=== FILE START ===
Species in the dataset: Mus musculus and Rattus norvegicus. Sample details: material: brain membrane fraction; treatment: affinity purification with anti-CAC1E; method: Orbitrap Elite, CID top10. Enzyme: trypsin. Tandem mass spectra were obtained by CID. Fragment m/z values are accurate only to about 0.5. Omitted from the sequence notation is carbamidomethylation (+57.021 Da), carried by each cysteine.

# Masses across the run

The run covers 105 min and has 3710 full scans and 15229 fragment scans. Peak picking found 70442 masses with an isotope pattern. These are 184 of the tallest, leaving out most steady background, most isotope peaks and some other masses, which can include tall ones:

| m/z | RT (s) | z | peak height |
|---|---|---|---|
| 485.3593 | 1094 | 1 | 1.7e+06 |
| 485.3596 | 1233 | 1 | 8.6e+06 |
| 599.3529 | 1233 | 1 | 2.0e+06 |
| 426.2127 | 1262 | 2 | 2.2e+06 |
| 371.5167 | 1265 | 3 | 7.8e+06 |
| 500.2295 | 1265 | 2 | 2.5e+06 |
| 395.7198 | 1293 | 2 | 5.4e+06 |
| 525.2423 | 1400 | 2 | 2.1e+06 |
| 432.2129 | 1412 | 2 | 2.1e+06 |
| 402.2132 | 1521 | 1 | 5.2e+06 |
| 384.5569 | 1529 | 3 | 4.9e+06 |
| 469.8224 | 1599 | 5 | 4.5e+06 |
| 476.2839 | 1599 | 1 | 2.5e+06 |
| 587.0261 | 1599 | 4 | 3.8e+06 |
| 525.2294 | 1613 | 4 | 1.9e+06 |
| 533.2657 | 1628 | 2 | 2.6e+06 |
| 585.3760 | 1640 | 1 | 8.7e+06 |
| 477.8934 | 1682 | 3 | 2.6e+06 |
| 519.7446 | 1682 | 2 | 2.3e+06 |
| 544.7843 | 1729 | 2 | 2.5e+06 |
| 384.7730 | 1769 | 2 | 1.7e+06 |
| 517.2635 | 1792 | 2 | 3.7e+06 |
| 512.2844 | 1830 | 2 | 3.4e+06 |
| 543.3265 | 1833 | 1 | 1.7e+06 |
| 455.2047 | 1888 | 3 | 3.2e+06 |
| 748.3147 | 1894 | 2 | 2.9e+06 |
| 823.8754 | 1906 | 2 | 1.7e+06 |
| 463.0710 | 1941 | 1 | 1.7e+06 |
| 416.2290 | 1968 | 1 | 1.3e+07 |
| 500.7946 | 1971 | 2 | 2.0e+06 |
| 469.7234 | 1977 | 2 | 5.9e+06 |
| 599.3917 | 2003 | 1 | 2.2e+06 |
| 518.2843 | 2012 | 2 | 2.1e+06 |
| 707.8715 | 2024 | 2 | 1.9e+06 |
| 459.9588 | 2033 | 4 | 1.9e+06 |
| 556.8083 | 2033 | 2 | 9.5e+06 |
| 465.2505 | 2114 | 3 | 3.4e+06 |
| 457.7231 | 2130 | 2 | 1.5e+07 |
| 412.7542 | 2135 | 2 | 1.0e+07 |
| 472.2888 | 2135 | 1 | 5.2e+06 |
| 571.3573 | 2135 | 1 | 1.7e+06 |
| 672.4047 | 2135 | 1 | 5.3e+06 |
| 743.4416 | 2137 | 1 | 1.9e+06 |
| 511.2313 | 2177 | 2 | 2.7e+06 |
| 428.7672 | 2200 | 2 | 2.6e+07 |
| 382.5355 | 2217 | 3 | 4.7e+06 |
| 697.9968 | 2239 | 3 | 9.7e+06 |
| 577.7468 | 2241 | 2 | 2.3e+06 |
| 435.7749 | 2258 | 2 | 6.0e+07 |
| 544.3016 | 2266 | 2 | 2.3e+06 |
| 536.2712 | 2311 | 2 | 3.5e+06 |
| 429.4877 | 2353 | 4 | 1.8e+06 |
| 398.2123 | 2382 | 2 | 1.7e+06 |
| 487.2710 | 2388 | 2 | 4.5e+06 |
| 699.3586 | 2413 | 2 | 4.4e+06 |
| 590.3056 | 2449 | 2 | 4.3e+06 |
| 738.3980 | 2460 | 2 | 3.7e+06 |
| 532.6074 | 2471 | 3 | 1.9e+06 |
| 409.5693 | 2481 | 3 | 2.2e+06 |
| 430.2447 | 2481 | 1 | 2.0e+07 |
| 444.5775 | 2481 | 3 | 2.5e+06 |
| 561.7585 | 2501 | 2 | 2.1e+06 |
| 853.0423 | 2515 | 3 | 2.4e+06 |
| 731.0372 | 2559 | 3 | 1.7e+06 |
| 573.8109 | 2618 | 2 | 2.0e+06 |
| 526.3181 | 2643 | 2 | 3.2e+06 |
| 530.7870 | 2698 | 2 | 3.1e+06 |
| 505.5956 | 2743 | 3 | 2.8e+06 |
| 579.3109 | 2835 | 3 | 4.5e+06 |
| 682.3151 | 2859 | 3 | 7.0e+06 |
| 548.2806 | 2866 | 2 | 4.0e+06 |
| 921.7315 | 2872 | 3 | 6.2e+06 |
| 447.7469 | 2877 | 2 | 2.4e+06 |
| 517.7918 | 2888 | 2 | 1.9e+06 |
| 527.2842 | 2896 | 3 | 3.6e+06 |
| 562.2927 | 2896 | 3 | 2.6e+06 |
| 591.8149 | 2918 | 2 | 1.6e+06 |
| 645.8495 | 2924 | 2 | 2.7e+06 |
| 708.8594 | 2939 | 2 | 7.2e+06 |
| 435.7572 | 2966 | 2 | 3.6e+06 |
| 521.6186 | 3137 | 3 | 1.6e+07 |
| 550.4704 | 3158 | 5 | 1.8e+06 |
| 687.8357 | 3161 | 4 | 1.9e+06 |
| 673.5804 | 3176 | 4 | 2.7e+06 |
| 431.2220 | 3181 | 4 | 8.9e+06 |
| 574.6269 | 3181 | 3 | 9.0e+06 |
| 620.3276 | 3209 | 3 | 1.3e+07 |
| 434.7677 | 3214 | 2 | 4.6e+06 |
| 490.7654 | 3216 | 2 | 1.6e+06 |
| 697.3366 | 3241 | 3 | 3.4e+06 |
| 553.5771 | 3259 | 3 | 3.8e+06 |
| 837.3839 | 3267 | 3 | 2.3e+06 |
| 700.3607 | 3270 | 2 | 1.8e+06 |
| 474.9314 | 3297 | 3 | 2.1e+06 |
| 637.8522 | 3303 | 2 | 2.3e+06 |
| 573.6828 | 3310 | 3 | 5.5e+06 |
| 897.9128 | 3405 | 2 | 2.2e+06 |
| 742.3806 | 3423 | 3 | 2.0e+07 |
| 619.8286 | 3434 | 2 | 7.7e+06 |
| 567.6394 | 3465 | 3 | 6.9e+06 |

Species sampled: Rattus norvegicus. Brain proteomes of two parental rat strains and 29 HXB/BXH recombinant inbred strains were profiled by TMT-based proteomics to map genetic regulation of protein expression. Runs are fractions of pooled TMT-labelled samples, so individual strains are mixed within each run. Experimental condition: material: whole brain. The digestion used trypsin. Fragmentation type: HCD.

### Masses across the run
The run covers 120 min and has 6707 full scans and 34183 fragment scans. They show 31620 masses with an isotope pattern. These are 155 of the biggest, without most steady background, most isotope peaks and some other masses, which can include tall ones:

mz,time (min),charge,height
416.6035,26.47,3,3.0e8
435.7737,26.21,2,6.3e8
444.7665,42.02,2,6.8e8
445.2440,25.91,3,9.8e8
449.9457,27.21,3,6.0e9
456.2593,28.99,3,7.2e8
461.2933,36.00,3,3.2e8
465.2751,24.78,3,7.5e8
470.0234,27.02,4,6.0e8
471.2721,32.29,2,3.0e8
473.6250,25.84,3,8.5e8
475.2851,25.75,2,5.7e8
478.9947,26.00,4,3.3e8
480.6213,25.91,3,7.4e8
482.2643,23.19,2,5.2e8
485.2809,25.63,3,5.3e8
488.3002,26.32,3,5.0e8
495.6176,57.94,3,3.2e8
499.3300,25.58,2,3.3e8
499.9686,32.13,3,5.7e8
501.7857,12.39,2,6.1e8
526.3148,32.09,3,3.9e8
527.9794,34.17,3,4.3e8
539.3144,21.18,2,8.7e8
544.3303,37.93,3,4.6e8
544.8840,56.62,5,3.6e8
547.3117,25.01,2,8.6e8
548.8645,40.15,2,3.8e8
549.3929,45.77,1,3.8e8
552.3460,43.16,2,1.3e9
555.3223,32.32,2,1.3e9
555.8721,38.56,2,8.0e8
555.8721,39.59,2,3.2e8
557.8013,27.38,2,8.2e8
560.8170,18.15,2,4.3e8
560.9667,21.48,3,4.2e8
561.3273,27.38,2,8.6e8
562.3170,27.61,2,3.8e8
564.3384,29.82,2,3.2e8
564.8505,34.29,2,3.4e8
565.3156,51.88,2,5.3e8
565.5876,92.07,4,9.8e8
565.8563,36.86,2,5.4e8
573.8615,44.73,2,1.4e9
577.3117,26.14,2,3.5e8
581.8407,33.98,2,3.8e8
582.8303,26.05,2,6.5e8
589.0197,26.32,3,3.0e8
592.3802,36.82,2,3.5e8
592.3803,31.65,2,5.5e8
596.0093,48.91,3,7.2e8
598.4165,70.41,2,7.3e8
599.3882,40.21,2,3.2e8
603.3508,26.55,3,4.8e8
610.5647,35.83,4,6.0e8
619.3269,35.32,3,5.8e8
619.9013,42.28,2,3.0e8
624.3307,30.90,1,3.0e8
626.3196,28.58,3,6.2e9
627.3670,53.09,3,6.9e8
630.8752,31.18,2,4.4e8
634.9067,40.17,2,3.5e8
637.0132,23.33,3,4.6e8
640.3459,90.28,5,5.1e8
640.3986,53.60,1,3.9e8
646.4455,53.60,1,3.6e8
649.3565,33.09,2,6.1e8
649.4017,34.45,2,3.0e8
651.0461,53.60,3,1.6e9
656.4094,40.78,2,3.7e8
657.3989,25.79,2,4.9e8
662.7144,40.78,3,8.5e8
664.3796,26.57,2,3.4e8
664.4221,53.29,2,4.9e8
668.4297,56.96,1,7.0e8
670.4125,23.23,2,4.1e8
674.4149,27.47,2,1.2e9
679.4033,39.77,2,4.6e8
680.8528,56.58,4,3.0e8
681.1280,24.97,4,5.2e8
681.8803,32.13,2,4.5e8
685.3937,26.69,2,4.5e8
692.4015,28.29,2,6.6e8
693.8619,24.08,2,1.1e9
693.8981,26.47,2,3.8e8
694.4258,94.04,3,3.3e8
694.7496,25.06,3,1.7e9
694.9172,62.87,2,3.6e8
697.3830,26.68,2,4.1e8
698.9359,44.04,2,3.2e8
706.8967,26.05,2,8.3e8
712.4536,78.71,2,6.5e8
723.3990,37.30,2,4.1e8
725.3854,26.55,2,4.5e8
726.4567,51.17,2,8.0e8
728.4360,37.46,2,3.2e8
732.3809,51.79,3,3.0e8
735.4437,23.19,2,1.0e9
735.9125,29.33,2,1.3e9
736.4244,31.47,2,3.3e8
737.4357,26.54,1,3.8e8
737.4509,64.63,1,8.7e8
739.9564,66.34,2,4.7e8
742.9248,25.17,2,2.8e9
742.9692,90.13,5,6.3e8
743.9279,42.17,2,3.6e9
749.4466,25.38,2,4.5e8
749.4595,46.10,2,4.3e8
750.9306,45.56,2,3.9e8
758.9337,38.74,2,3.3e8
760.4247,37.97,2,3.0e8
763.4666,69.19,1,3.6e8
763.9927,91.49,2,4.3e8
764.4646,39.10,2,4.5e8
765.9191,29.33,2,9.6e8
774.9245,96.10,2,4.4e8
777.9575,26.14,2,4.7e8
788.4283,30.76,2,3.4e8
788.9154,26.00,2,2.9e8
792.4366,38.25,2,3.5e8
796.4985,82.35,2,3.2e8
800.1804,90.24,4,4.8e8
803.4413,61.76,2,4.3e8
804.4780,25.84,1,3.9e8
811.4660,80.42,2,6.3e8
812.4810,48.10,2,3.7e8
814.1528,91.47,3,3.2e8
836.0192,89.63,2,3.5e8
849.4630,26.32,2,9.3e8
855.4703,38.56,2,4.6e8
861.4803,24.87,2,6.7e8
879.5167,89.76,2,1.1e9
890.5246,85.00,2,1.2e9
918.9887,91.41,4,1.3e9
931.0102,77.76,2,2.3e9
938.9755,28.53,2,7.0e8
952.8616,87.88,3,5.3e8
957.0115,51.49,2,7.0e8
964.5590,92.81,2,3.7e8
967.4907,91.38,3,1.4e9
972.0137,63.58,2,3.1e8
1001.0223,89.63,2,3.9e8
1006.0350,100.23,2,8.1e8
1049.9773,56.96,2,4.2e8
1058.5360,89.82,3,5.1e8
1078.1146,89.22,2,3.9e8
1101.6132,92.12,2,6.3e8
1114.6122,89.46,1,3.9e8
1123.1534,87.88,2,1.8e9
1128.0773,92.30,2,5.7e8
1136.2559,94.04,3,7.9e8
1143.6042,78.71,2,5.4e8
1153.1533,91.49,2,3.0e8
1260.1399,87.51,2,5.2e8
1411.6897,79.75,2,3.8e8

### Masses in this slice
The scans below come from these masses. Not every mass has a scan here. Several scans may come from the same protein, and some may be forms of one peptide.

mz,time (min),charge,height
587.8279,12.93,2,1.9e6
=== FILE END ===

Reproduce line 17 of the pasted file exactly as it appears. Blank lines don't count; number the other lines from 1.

| 469.8224 | 1599 | 5 | 4.5e+06 |